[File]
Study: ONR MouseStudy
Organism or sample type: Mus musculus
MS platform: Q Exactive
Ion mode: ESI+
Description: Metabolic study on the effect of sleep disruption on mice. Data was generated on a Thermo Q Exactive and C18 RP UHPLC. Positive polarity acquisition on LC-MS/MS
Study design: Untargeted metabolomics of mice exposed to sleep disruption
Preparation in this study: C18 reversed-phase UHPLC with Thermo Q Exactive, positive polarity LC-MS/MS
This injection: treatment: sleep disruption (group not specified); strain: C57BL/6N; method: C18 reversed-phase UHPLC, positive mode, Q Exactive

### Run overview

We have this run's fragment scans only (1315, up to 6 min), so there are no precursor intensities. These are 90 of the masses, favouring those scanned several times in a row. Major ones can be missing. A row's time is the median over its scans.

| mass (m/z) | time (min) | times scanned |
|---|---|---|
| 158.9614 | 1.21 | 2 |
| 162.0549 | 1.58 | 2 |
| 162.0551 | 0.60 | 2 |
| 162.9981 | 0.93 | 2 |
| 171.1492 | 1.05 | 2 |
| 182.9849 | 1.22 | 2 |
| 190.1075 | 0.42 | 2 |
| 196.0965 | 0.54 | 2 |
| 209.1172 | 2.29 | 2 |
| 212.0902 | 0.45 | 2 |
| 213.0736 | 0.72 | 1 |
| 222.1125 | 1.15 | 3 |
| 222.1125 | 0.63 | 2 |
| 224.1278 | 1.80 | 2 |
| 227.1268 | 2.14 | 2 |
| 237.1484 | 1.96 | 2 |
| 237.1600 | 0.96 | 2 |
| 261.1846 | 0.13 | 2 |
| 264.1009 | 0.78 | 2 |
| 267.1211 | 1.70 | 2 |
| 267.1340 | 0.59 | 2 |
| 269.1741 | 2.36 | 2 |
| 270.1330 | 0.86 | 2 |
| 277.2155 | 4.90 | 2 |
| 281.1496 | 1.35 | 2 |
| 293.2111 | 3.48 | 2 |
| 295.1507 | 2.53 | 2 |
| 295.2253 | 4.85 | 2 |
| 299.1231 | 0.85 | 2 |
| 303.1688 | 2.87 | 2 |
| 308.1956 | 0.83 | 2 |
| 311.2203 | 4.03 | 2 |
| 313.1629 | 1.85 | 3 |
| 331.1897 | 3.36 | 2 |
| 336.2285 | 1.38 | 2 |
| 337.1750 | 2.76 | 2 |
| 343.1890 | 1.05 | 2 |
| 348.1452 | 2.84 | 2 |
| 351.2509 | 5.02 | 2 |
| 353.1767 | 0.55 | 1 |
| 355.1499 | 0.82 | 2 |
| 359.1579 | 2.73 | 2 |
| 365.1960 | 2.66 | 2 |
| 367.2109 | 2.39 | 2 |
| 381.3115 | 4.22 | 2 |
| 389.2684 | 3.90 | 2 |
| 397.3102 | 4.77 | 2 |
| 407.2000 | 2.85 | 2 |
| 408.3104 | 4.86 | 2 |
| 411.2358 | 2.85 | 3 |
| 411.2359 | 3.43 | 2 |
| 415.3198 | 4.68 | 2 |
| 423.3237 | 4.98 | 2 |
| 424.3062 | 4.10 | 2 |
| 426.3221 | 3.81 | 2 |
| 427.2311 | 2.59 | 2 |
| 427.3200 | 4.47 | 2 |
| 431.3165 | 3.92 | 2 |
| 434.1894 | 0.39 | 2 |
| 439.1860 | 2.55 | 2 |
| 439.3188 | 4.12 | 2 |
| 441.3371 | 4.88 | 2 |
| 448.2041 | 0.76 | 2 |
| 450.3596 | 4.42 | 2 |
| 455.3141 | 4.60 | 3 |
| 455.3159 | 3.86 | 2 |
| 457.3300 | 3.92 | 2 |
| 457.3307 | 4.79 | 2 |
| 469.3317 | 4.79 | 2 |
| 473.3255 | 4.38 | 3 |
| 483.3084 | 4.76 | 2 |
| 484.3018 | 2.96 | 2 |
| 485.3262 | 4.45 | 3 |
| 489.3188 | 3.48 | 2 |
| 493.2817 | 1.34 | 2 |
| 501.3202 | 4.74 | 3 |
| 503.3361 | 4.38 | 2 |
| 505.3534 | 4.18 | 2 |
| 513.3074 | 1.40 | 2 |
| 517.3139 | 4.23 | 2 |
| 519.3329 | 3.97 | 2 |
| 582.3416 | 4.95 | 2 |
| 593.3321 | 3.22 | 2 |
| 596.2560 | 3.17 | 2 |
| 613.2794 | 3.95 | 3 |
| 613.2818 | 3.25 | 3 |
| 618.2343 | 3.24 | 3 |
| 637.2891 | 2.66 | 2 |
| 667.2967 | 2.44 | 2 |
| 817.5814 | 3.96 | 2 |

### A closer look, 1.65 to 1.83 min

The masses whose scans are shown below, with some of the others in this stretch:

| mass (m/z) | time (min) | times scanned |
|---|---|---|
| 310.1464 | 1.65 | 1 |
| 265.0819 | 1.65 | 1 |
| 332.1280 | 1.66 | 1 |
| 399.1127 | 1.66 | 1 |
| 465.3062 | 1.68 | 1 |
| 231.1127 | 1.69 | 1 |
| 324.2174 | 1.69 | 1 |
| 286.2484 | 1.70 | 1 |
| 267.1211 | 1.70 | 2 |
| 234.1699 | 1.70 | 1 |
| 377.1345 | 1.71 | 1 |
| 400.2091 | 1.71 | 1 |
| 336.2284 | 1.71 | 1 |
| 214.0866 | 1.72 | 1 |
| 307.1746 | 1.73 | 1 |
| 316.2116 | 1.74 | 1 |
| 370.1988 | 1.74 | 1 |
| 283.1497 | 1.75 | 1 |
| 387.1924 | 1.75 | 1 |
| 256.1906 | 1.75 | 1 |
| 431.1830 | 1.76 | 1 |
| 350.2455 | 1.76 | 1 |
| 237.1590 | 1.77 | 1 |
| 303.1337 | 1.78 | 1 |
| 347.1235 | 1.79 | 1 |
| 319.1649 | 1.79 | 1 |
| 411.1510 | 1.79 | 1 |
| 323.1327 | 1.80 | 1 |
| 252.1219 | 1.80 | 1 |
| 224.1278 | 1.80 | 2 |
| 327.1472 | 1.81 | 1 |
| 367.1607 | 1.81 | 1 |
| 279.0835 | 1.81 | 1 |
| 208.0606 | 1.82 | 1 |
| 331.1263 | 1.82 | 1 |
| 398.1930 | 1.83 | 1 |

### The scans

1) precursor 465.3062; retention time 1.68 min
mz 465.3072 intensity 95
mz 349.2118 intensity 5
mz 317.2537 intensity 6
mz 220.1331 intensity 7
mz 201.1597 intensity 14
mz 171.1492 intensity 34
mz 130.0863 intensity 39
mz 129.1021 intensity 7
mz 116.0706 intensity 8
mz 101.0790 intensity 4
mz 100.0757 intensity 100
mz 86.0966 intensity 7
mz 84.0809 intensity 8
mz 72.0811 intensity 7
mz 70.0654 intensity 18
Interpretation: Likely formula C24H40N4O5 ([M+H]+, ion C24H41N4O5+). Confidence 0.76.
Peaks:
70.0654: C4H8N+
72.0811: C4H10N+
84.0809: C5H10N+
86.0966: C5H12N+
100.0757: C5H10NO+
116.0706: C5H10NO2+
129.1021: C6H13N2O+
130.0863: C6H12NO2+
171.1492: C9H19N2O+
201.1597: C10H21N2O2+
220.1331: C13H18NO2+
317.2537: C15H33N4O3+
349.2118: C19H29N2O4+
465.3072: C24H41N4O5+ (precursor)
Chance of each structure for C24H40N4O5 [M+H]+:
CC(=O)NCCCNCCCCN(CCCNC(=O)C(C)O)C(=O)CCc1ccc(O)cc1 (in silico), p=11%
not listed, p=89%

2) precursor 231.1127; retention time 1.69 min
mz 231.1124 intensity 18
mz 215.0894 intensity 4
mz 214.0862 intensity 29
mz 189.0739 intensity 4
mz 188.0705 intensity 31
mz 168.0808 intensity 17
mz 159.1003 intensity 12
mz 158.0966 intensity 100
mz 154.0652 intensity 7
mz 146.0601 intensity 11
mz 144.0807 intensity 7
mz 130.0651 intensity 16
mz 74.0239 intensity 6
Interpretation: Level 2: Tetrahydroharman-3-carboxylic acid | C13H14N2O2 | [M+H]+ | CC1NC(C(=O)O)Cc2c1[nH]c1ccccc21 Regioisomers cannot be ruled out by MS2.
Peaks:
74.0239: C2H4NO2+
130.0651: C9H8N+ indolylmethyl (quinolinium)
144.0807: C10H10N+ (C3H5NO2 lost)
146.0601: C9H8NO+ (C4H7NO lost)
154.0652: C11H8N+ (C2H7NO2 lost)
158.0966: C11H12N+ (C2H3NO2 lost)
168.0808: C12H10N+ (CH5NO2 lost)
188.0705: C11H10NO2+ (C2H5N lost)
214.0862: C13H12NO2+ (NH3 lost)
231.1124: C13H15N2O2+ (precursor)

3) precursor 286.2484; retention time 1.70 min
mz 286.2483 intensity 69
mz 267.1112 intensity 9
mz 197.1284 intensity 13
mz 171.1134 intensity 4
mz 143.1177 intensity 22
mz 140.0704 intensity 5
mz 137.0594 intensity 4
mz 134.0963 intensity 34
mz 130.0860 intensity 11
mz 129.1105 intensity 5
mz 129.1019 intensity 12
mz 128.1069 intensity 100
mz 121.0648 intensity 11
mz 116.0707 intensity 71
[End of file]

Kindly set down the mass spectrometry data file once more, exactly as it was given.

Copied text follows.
Study: ONR MouseStudy
Organism or sample type: Mus musculus
MS platform: Q Exactive
Ion mode: ESI+
Description: Metabolic study on the effect of sleep disruption on mice. Data was generated on a Thermo Q Exactive and C18 RP UHPLC. Positive polarity acquisition on LC-MS/MS
Study design: Untargeted metabolomics of mice exposed to sleep disruption
Preparation in this study: C18 reversed-phase UHPLC with Thermo Q Exactive, positive polarity LC-MS/MS
This injection: treatment: sleep disruption (group not specified); strain: C57BL/6N; method: C18 reversed-phase UHPLC, positive mode, Q Exactive

### Run overview

We have this run's fragment scans only (1315, up to 6 min), so there are no precursor intensities. These are 90 of the masses, favouring those scanned several times in a row. Major ones can be missing. A row's time is the median over its scans.

| mass (m/z) | time (min) | times scanned |
|---|---|---|
| 158.9614 | 1.21 | 2 |
| 162.0549 | 1.58 | 2 |
| 162.0551 | 0.60 | 2 |
| 162.9981 | 0.93 | 2 |
| 171.1492 | 1.05 | 2 |
| 182.9849 | 1.22 | 2 |
| 190.1075 | 0.42 | 2 |
| 196.0965 | 0.54 | 2 |
| 209.1172 | 2.29 | 2 |
| 212.0902 | 0.45 | 2 |
| 213.0736 | 0.72 | 1 |
| 222.1125 | 1.15 | 3 |
| 222.1125 | 0.63 | 2 |
| 224.1278 | 1.80 | 2 |
| 227.1268 | 2.14 | 2 |
| 237.1484 | 1.96 | 2 |
| 237.1600 | 0.96 | 2 |
| 261.1846 | 0.13 | 2 |
| 264.1009 | 0.78 | 2 |
| 267.1211 | 1.70 | 2 |
| 267.1340 | 0.59 | 2 |
| 269.1741 | 2.36 | 2 |
| 270.1330 | 0.86 | 2 |
| 277.2155 | 4.90 | 2 |
| 281.1496 | 1.35 | 2 |
| 293.2111 | 3.48 | 2 |
| 295.1507 | 2.53 | 2 |
| 295.2253 | 4.85 | 2 |
| 299.1231 | 0.85 | 2 |
| 303.1688 | 2.87 | 2 |
| 308.1956 | 0.83 | 2 |
| 311.2203 | 4.03 | 2 |
| 313.1629 | 1.85 | 3 |
| 331.1897 | 3.36 | 2 |
| 336.2285 | 1.38 | 2 |
| 337.1750 | 2.76 | 2 |
| 343.1890 | 1.05 | 2 |
| 348.1452 | 2.84 | 2 |
| 351.2509 | 5.02 | 2 |
| 353.1767 | 0.55 | 1 |
| 355.1499 | 0.82 | 2 |
| 359.1579 | 2.73 | 2 |
| 365.1960 | 2.66 | 2 |
| 367.2109 | 2.39 | 2 |
| 381.3115 | 4.22 | 2 |
| 389.2684 | 3.90 | 2 |
| 397.3102 | 4.77 | 2 |
| 407.2000 | 2.85 | 2 |
| 408.3104 | 4.86 | 2 |
| 411.2358 | 2.85 | 3 |
| 411.2359 | 3.43 | 2 |
| 415.3198 | 4.68 | 2 |
| 423.3237 | 4.98 | 2 |
| 424.3062 | 4.10 | 2 |
| 426.3221 | 3.81 | 2 |
| 427.2311 | 2.59 | 2 |
| 427.3200 | 4.47 | 2 |
| 431.3165 | 3.92 | 2 |
| 434.1894 | 0.39 | 2 |
| 439.1860 | 2.55 | 2 |
| 439.3188 | 4.12 | 2 |
| 441.3371 | 4.88 | 2 |
| 448.2041 | 0.76 | 2 |
| 450.3596 | 4.42 | 2 |
| 455.3141 | 4.60 | 3 |
| 455.3159 | 3.86 | 2 |
| 457.3300 | 3.92 | 2 |
| 457.3307 | 4.79 | 2 |
| 469.3317 | 4.79 | 2 |
| 473.3255 | 4.38 | 3 |
| 483.3084 | 4.76 | 2 |
| 484.3018 | 2.96 | 2 |
| 485.3262 | 4.45 | 3 |
| 489.3188 | 3.48 | 2 |
| 493.2817 | 1.34 | 2 |
| 501.3202 | 4.74 | 3 |
| 503.3361 | 4.38 | 2 |
| 505.3534 | 4.18 | 2 |
| 513.3074 | 1.40 | 2 |
| 517.3139 | 4.23 | 2 |
| 519.3329 | 3.97 | 2 |
| 582.3416 | 4.95 | 2 |
| 593.3321 | 3.22 | 2 |
| 596.2560 | 3.17 | 2 |
| 613.2794 | 3.95 | 3 |
| 613.2818 | 3.25 | 3 |
| 618.2343 | 3.24 | 3 |
| 637.2891 | 2.66 | 2 |
| 667.2967 | 2.44 | 2 |
| 817.5814 | 3.96 | 2 |

### A closer look, 1.65 to 1.83 min

The masses whose scans are shown below, with some of the others in this stretch:

| mass (m/z) | time (min) | times scanned |
|---|---|---|
| 310.1464 | 1.65 | 1 |
| 265.0819 | 1.65 | 1 |
| 332.1280 | 1.66 | 1 |
| 399.1127 | 1.66 | 1 |
| 465.3062 | 1.68 | 1 |
| 231.1127 | 1.69 | 1 |
| 324.2174 | 1.69 | 1 |
| 286.2484 | 1.70 | 1 |
| 267.1211 | 1.70 | 2 |
| 234.1699 | 1.70 | 1 |
| 377.1345 | 1.71 | 1 |
| 400.2091 | 1.71 | 1 |
| 336.2284 | 1.71 | 1 |
| 214.0866 | 1.72 | 1 |
| 307.1746 | 1.73 | 1 |
| 316.2116 | 1.74 | 1 |
| 370.1988 | 1.74 | 1 |
| 283.1497 | 1.75 | 1 |
| 387.1924 | 1.75 | 1 |
| 256.1906 | 1.75 | 1 |
| 431.1830 | 1.76 | 1 |
| 350.2455 | 1.76 | 1 |
| 237.1590 | 1.77 | 1 |
| 303.1337 | 1.78 | 1 |
| 347.1235 | 1.79 | 1 |
| 319.1649 | 1.79 | 1 |
| 411.1510 | 1.79 | 1 |
| 323.1327 | 1.80 | 1 |
| 252.1219 | 1.80 | 1 |
| 224.1278 | 1.80 | 2 |
| 327.1472 | 1.81 | 1 |
| 367.1607 | 1.81 | 1 |
| 279.0835 | 1.81 | 1 |
| 208.0606 | 1.82 | 1 |
| 331.1263 | 1.82 | 1 |
| 398.1930 | 1.83 | 1 |

### The scans

1) precursor 465.3062; retention time 1.68 min
mz 465.3072 intensity 95
mz 349.2118 intensity 5
mz 317.2537 intensity 6
mz 220.1331 intensity 7
mz 201.1597 intensity 14
mz 171.1492 intensity 34
mz 130.0863 intensity 39
mz 129.1021 intensity 7
mz 116.0706 intensity 8
mz 101.0790 intensity 4
mz 100.0757 intensity 100
mz 86.0966 intensity 7
mz 84.0809 intensity 8
mz 72.0811 intensity 7
mz 70.0654 intensity 18
Interpretation: Likely formula C24H40N4O5 ([M+H]+, ion C24H41N4O5+). Confidence 0.76.
Peaks:
70.0654: C4H8N+
72.0811: C4H10N+
84.0809: C5H10N+
86.0966: C5H12N+
100.0757: C5H10NO+
116.0706: C5H10NO2+
129.1021: C6H13N2O+
130.0863: C6H12NO2+
171.1492: C9H19N2O+
201.1597: C10H21N2O2+
220.1331: C13H18NO2+
317.2537: C15H33N4O3+
349.2118: C19H29N2O4+
465.3072: C24H41N4O5+ (precursor)
Chance of each structure for C24H40N4O5 [M+H]+:
CC(=O)NCCCNCCCCN(CCCNC(=O)C(C)O)C(=O)CCc1ccc(O)cc1 (in silico), p=11%
not listed, p=89%

2) precursor 231.1127; retention time 1.69 min
mz 231.1124 intensity 18
mz 215.0894 intensity 4
mz 214.0862 intensity 29
mz 189.0739 intensity 4
mz 188.0705 intensity 31
mz 168.0808 intensity 17
mz 159.1003 intensity 12
mz 158.0966 intensity 100
mz 154.0652 intensity 7
mz 146.0601 intensity 11
mz 144.0807 intensity 7
mz 130.0651 intensity 16
mz 74.0239 intensity 6
Interpretation: Level 2: Tetrahydroharman-3-carboxylic acid | C13H14N2O2 | [M+H]+ | CC1NC(C(=O)O)Cc2c1[nH]c1ccccc21 Regioisomers cannot be ruled out by MS2.
Peaks:
74.0239: C2H4NO2+
130.0651: C9H8N+ indolylmethyl (quinolinium)
144.0807: C10H10N+ (C3H5NO2 lost)
146.0601: C9H8NO+ (C4H7NO lost)
154.0652: C11H8N+ (C2H7NO2 lost)
158.0966: C11H12N+ (C2H3NO2 lost)
168.0808: C12H10N+ (CH5NO2 lost)
188.0705: C11H10NO2+ (C2H5N lost)
214.0862: C13H12NO2+ (NH3 lost)
231.1124: C13H15N2O2+ (precursor)

3) precursor 286.2484; retention time 1.70 min
mz 286.2483 intensity 69
mz 267.1112 intensity 9
mz 197.1284 intensity 13
mz 171.1134 intensity 4
mz 143.1177 intensity 22
mz 140.0704 intensity 5
mz 137.0594 intensity 4
mz 134.0963 intensity 34
mz 130.0860 intensity 11
mz 129.1105 intensity 5
mz 129.1019 intensity 12
mz 128.1069 intensity 100
mz 121.0648 intensity 11
mz 116.0707 intensity 71